When we played at Grimsby just before we were promoted, Mae and I drove down the M62 in our Bentley and we pulled in at a Little Chef for a quick break. Mae wanted a smoke and I wanted a coffee. As we pulled in  I could see a battered transit van with its doors opening and an assortment of Newcastle fans climbing out of the back of it. There were a few crates of brown ale left in the back. They started to line up for a pee so I parked up alongside them and got out of the car. I walked over to them and demanded to know their season ticket numbers. They all looked at each other and I told them that if they were caught out again that I’d have the season tickets taken off them. They were all very apologetic and made there way back to the van. I told them I wouldn’t forget them, to which Mae added, ‘I won’t forget you either…but it won’t be your faces!’ But that was the power of the season ticket in those days with the waiting list we had. Great times. I remember another occasion when season ticket holders were caught on camera robbing a garage on the A19. We managed to locate each and everyone of the offenders and we called them into the club to explain their actions. They were all sorry for their actions and each went back to the garage to apologise and pay for the stolen goods. I remember a particular trip to Peterborough that season to when we had decided to travel down by train. I remember getting off at the station and just seeing a sea of black and white. As we headed towards the ground various fans asked if they could walk with us and they were actually stopping traffic and saying ‘Stop right there folks Wor Chairman is crossing the road.’  Coming back from that game the fans were in jubilant mood after a great performance and another 3 points and we were sitting in first class. Word got round that we were on board and fans started to pile into our carriage and I spent the next 3 hours travelling home answering questions on the club. Those at the far end of the carriage were shouting down ‘Ask the Chairman’ this and that. You just wouldn’t get that nowadays.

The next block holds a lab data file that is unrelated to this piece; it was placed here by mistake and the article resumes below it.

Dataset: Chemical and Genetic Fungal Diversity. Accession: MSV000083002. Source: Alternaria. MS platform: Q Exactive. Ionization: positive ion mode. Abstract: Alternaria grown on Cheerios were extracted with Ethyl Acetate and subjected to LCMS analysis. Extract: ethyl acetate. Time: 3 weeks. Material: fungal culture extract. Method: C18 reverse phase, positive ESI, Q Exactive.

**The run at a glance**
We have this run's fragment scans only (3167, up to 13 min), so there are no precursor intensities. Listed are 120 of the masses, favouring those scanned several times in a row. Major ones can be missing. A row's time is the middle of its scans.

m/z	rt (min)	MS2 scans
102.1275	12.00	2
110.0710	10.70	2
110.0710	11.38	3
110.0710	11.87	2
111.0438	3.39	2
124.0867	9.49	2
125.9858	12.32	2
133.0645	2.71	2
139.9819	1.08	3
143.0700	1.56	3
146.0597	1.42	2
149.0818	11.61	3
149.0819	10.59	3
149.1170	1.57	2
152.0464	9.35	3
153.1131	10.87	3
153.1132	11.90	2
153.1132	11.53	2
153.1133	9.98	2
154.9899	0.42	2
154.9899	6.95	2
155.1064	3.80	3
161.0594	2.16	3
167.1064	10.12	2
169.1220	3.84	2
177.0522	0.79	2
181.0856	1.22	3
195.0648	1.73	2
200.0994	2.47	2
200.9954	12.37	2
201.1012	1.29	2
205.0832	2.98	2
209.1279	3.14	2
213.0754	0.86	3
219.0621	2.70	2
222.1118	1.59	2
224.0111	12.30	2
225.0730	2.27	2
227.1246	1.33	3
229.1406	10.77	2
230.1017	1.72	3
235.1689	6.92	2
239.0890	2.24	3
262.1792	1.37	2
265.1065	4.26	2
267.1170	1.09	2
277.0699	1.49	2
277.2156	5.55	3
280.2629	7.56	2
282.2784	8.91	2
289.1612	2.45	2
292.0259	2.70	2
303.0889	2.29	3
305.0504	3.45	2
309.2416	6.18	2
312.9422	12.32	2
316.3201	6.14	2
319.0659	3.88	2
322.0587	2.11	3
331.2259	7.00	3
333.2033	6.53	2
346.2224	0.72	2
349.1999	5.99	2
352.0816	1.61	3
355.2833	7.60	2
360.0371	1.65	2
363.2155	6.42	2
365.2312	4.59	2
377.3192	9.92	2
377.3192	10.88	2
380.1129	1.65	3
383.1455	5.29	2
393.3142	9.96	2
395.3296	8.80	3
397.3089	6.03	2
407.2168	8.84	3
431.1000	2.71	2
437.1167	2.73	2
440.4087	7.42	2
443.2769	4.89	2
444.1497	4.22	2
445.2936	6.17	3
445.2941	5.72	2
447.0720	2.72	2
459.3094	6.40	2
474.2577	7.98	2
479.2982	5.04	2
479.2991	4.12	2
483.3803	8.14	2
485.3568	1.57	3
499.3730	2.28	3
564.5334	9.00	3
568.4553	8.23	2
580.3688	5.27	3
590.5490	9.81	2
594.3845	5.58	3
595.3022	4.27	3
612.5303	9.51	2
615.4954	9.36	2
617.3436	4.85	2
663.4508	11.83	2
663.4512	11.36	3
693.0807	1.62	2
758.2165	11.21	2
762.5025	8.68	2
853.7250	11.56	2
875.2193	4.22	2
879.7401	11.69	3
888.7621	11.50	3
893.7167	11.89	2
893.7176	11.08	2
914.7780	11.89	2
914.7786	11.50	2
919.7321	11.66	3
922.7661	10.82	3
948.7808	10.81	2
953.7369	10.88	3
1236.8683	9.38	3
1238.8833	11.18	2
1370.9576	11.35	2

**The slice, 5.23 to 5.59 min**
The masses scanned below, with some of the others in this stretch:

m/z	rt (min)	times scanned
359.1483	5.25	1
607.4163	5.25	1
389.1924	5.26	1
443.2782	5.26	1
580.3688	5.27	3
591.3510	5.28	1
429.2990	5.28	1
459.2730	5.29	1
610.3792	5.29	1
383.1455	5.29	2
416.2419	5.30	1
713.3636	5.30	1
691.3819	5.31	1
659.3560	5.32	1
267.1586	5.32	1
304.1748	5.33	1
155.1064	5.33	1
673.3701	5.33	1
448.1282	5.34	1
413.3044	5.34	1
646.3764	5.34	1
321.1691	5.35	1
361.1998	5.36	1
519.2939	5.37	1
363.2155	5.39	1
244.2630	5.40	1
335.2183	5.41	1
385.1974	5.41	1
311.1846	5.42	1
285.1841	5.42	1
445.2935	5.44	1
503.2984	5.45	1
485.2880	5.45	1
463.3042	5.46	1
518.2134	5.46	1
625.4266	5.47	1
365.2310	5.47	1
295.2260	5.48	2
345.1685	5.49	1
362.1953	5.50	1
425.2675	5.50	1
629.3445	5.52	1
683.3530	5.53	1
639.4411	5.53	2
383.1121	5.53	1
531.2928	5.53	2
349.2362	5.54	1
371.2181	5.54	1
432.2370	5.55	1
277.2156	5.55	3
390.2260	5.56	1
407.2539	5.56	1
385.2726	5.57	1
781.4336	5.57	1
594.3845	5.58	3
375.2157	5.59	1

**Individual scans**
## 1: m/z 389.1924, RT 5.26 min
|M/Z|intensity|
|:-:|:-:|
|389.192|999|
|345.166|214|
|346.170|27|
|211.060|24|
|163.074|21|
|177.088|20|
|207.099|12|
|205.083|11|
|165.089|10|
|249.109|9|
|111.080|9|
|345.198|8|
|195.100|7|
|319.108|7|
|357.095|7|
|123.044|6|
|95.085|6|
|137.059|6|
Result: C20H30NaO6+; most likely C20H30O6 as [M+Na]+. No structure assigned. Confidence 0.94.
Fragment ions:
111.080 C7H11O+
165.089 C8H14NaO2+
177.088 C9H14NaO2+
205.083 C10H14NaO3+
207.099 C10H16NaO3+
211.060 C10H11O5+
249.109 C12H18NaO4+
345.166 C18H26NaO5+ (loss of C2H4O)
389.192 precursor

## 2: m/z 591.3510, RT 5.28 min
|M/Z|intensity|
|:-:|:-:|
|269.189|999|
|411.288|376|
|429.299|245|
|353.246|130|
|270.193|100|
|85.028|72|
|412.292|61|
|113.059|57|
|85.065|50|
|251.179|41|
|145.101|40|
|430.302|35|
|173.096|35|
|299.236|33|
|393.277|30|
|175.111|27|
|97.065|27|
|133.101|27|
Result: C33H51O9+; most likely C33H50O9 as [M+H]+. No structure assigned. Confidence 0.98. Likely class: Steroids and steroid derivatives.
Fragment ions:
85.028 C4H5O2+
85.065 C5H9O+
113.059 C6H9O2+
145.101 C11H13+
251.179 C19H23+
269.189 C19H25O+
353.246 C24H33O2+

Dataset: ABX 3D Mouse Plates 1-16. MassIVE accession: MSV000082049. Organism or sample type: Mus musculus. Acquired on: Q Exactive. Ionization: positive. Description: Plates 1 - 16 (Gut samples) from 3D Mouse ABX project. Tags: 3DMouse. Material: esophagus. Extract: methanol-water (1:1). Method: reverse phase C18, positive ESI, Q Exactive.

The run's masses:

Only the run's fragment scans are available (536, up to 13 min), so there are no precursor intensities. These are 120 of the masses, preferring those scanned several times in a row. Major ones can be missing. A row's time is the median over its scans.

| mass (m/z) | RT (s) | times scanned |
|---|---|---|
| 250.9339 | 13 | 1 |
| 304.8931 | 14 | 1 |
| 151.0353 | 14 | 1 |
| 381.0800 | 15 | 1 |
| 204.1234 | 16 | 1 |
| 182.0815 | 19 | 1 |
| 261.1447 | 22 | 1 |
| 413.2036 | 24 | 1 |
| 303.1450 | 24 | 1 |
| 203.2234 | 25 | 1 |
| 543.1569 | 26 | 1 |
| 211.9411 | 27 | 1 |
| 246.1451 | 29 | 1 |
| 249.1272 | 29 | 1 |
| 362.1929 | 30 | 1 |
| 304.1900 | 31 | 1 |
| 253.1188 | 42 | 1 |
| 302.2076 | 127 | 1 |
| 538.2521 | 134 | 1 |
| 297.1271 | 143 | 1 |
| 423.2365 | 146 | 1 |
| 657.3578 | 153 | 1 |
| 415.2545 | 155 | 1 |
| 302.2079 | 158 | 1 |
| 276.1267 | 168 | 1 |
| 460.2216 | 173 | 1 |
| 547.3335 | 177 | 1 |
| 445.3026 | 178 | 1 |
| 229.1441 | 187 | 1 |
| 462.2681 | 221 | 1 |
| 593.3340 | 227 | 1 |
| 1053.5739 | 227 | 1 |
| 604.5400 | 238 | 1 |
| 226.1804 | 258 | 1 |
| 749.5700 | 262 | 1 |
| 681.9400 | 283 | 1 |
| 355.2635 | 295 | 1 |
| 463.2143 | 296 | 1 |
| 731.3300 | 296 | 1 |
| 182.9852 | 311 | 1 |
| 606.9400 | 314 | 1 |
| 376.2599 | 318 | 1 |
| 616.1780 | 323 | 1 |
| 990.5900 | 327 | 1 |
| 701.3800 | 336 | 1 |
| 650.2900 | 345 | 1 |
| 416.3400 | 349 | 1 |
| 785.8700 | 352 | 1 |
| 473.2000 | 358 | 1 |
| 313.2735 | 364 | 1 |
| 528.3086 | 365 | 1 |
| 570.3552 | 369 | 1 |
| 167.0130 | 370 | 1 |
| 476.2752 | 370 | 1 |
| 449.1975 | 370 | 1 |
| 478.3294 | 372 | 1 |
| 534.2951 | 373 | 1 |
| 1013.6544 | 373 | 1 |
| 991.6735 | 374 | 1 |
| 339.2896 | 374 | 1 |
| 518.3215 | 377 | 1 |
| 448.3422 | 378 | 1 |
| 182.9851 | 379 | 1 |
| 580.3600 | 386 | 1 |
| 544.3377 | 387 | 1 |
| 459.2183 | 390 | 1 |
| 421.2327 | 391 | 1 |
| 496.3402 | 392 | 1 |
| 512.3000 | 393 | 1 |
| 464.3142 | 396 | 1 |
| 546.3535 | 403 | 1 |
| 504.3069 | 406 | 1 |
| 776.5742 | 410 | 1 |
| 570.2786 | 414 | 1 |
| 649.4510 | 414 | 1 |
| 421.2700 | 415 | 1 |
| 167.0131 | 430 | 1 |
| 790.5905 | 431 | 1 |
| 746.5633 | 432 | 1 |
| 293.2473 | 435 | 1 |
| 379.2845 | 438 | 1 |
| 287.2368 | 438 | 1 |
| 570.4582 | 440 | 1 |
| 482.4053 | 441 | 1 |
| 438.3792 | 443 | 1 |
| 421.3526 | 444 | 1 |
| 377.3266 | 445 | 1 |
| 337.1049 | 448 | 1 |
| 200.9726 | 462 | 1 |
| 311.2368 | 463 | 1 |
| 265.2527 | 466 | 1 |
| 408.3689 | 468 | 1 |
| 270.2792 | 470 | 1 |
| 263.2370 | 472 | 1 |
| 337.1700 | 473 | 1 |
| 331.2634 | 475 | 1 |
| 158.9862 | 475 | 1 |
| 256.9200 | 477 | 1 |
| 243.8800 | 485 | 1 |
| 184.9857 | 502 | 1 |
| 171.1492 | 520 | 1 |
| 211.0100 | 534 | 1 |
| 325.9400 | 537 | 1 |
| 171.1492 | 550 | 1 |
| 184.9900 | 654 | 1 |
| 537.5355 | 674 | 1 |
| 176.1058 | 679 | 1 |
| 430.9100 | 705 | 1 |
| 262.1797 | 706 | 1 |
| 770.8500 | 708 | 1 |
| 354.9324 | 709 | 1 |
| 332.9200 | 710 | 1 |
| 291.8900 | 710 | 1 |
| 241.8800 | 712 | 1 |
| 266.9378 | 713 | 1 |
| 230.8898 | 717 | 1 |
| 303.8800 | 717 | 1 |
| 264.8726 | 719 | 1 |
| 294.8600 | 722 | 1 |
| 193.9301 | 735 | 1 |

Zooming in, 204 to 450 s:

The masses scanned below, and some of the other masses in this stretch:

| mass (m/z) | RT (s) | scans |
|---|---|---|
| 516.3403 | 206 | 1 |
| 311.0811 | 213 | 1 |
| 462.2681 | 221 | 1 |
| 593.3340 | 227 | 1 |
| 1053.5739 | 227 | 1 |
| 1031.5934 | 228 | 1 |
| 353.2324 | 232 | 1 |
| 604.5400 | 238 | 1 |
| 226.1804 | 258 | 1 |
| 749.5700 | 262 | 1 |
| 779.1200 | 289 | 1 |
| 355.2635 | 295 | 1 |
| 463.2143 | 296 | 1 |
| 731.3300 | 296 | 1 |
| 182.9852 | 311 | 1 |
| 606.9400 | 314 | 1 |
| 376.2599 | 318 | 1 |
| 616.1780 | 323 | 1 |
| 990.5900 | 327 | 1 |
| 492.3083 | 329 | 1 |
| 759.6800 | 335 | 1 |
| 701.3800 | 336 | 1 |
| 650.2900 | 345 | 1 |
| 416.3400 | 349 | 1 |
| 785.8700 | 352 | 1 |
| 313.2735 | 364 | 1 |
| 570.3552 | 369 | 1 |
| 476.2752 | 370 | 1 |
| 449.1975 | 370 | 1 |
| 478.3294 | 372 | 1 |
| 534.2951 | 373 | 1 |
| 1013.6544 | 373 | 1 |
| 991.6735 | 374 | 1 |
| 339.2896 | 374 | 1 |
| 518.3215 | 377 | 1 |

TT:

 

Regrets?

 

I’d have to say mistakes in appointing managers. For example Kenny Dalglish wasn’t the most communicative shall we say. But the biggest regret…not getting Bobby Robson back after Kevin. Joe Melling at the Daily Mail rang me to say that Elsie wanted to come home and that he’d heard that Barcelona were going to move Bobby upstairs and bring in Louis Van Gaal as team manager. We arranged to meet Bobby. We all flew out to Spain to try to persuade him to come home. The meeting went well and he agreed in principle to the move to St James and we shook hands and left him to enjoy the rest of his day. On my return to Newcastle I rang him to make arrangements and he told me that he wasn’t coming. He had changed his mind. I was sad but accepted his decision. Bobby didn’t think that Barca would move him upstairs. Weeks later they did just that and the rest is history. Bobby after Kevin would have taken us to a new level .

 

TT:

 

The signing of Shearer. Discuss.

 

 

 

SJH:

 

This was Freddie Fletcher at his very best. He was good mates with Blackburn owner Jack Walker and had mentioned to him that if ever felt like selling Alan would he give us first option. When that moment came Jack was as good as his word and rang Freddie to let him know that Manchester United had shown an interest in Alan, but he didn’t want to sell him to them . We managed to raise the £15 million asking fee and I’m sure the fans would agree it was money well spent. Not only was he a wonderful player but he like Jonny Wilkinson at the Falcons was a great ambassador for the area, and still is. The day we unveiled Alan at the ground to the fans and media. Over 12,000 turned up. Remarkable.

 

TT:

 

Greatest game?

 

 

SJH: